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The Software License Unveiled: How Legislation by License Controls Software Access Hardcover – June 1, 2009

3 customer reviews
ISBN-13: 978-0195341874 ISBN-10: 0195341872 Edition: 1st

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Editorial Reviews

Review


"This is a thorough tour of the software license. Phillips challenges conventional models and ideologies, and offers real-world examples and insights for anyone who has a stake in software distribution."
--Eric Schmidt,
Chairman of the Board and CEO, Google Inc.


"Douglas Phillips has provided us with a wide-ranging and thoughtful analysis of current problems with software licensing, and his proposed solution is clear and sensible."
--Jameson W. Doig,
Professor of Politics and Public Affairs Emeritus, Princeton University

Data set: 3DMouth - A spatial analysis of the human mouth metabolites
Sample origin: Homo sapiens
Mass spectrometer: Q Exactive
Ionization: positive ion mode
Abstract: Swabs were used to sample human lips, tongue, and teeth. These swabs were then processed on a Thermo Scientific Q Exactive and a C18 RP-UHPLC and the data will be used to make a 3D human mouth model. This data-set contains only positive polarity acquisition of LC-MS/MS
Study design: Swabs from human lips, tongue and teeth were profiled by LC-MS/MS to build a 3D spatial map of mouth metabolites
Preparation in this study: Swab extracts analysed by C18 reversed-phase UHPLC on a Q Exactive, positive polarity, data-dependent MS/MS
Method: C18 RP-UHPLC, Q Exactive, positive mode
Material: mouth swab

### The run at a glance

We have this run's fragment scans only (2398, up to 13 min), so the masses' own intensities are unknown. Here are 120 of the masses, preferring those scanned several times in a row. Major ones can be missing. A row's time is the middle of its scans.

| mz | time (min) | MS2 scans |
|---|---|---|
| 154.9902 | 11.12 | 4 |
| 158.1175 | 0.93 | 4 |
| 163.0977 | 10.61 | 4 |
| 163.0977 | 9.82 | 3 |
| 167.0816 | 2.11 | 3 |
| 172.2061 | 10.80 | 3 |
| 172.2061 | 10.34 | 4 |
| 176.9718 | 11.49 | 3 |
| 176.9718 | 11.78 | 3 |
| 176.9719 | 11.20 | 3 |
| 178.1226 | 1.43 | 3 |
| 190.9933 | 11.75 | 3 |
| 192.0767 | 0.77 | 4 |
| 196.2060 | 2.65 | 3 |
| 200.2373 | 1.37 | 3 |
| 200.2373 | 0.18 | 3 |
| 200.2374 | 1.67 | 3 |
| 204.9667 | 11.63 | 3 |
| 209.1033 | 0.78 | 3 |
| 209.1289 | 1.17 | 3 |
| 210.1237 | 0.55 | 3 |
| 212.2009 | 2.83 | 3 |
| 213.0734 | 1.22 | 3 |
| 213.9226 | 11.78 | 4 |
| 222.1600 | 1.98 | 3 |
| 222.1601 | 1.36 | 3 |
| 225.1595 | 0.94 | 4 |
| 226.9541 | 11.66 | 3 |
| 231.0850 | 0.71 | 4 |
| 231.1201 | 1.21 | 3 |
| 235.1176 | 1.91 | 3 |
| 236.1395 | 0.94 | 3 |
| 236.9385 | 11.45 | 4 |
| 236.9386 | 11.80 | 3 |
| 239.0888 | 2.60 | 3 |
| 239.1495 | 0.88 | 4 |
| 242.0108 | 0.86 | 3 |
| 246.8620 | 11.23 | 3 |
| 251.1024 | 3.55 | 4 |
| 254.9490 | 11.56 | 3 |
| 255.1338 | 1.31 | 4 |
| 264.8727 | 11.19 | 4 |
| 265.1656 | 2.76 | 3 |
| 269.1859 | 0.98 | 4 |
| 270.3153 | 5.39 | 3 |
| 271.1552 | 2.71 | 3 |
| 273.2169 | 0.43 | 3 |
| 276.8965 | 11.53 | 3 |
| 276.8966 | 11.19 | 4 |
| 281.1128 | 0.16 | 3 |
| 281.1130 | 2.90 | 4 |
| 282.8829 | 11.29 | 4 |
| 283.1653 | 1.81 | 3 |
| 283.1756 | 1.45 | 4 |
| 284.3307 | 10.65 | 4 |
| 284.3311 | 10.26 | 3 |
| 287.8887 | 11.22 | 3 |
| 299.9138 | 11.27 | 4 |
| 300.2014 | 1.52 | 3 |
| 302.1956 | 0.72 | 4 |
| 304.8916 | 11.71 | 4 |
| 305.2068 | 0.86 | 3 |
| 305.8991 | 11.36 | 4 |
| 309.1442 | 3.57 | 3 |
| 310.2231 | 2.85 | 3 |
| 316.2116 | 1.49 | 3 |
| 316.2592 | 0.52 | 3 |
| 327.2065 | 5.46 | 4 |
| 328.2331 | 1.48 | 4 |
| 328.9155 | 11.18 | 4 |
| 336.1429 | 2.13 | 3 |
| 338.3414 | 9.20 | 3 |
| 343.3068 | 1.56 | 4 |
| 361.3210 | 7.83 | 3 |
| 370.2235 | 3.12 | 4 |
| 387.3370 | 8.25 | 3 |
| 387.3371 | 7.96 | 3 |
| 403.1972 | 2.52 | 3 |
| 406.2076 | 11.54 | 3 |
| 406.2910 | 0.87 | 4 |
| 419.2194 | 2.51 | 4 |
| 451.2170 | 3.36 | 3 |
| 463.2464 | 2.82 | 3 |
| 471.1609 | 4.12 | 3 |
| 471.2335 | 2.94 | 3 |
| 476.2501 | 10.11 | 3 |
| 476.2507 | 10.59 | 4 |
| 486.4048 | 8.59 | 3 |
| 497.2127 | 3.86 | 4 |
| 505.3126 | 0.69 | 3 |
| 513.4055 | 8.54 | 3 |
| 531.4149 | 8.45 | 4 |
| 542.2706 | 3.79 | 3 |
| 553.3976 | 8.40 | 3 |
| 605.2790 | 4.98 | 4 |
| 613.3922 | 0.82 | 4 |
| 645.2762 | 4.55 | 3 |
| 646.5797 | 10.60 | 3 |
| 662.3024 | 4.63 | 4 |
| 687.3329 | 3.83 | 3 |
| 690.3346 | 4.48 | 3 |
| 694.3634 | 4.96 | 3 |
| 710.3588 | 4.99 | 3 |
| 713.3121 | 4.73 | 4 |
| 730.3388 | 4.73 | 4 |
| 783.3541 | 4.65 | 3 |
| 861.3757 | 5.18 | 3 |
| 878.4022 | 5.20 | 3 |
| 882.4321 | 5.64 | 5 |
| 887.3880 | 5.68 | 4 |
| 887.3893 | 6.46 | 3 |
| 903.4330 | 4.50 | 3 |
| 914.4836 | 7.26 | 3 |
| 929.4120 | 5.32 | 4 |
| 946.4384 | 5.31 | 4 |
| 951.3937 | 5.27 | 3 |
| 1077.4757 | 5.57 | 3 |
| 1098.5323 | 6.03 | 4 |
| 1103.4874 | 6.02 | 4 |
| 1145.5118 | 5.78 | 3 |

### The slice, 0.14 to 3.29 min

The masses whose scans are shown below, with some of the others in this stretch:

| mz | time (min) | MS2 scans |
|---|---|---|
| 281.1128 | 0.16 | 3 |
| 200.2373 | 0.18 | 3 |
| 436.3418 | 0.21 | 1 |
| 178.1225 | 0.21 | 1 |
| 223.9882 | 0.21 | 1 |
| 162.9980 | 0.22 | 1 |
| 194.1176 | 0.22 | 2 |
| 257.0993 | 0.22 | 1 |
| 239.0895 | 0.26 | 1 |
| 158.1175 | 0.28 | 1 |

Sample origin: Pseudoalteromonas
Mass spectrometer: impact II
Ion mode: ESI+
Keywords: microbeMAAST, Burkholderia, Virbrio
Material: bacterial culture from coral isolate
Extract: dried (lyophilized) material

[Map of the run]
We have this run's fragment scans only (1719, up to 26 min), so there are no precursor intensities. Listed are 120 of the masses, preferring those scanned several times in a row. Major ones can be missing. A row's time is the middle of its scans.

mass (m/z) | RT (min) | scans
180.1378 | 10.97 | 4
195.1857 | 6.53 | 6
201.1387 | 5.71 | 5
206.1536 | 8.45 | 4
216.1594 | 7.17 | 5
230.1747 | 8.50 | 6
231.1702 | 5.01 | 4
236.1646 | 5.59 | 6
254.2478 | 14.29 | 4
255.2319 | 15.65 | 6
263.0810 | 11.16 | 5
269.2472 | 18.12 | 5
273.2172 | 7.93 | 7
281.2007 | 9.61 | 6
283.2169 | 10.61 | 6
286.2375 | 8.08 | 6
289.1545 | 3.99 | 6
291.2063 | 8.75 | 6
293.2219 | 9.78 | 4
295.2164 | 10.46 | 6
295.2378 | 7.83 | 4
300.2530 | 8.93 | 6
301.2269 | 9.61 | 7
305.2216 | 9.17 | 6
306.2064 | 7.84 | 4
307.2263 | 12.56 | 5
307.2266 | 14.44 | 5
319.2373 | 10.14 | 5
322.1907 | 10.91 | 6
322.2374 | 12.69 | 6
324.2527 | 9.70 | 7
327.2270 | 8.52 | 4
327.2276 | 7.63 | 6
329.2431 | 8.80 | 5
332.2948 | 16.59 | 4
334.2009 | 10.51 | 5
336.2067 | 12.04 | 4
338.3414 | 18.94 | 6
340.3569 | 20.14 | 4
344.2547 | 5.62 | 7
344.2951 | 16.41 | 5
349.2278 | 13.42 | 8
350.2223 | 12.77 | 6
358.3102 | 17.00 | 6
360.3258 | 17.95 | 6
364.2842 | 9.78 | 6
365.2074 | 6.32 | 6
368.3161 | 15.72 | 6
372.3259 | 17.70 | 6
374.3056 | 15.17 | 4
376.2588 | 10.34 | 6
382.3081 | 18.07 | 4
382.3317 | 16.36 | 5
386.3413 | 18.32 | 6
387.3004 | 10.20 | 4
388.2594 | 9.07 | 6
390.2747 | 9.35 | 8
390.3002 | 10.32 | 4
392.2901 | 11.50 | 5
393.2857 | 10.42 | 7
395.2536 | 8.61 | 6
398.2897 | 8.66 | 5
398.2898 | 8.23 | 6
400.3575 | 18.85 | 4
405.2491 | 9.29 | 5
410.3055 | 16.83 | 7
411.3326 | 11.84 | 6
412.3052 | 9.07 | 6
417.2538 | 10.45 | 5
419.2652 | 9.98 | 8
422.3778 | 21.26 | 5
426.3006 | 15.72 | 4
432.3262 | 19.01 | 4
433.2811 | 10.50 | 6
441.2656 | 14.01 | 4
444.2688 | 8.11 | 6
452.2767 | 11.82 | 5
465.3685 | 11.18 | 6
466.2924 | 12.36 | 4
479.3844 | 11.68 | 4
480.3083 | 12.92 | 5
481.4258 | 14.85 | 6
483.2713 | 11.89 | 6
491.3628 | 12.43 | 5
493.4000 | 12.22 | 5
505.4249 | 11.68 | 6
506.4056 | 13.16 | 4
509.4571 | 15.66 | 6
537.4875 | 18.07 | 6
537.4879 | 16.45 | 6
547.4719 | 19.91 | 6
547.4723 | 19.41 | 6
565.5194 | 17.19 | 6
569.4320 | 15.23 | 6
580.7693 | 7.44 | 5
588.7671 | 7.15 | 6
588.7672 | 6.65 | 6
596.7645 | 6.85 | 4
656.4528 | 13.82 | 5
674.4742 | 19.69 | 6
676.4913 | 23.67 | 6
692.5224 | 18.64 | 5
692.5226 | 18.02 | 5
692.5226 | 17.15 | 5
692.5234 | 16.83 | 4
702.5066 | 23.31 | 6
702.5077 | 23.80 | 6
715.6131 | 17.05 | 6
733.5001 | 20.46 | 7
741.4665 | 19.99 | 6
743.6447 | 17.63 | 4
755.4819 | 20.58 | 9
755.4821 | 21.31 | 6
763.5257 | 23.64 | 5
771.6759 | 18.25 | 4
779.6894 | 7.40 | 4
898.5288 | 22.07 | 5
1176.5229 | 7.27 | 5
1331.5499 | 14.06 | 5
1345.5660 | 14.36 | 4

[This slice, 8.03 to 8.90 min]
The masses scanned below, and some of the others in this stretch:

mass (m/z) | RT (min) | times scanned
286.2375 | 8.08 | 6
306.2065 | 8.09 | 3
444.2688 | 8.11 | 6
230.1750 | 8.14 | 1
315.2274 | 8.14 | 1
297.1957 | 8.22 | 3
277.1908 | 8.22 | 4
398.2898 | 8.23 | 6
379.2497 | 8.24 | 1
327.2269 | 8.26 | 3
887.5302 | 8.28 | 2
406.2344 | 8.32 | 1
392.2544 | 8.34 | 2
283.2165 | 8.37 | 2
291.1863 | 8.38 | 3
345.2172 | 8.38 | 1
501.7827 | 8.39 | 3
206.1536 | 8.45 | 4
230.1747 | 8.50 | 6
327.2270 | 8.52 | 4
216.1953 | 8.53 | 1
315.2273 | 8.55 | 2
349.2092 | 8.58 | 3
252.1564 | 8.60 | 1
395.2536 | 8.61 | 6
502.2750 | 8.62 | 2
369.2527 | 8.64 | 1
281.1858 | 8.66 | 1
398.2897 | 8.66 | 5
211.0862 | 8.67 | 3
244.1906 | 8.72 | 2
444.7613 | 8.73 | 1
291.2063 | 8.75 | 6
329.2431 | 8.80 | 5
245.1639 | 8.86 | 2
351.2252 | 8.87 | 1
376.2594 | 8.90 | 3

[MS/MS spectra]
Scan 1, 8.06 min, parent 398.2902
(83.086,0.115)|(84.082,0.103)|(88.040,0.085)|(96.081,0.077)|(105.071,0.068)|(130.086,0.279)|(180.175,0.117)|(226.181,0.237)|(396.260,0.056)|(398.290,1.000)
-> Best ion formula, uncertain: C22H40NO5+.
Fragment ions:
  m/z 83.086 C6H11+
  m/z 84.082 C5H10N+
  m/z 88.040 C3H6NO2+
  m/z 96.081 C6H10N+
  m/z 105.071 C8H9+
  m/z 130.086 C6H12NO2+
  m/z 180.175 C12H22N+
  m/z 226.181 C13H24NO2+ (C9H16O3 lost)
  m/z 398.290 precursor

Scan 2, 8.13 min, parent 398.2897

"In Doug Phillips' skillful hands, the subject of software licensing comes alive. He has a lot of smart things to say about this novel but important legal issue -- and he says them well."
--Alan S. Blinder,
Gordon S. Rentschler Memorial Professor of Economics and Public Affairs, Princeton University


"If you're at all interested in privately made "laws", technology and its legal framework or the history of the software industry, you'll enjoy taking a gander at The Software License Unveiled."
--IPWhatsUp.com


"The Software License Unveiled is a well-written and illuminating book. Caselaw citations are listed in a Table of Cases, and the well-constructed index contains many cross-references. I recommend this book for all types of law libraries..."
--Bryan M. Carso, Coordinator of Reference & Instructional Services, Western Kentucky University Law Libraries, Bowling Green, KY, Legal Information Alert


"This book will persuade you to question the assumption that complex legislative software licenses are desirable or inevitable. Phillips writes about this technical subject with humor and ease, as someone who has been in the trenches representing software licensors and licensees for decades." -California Lawyer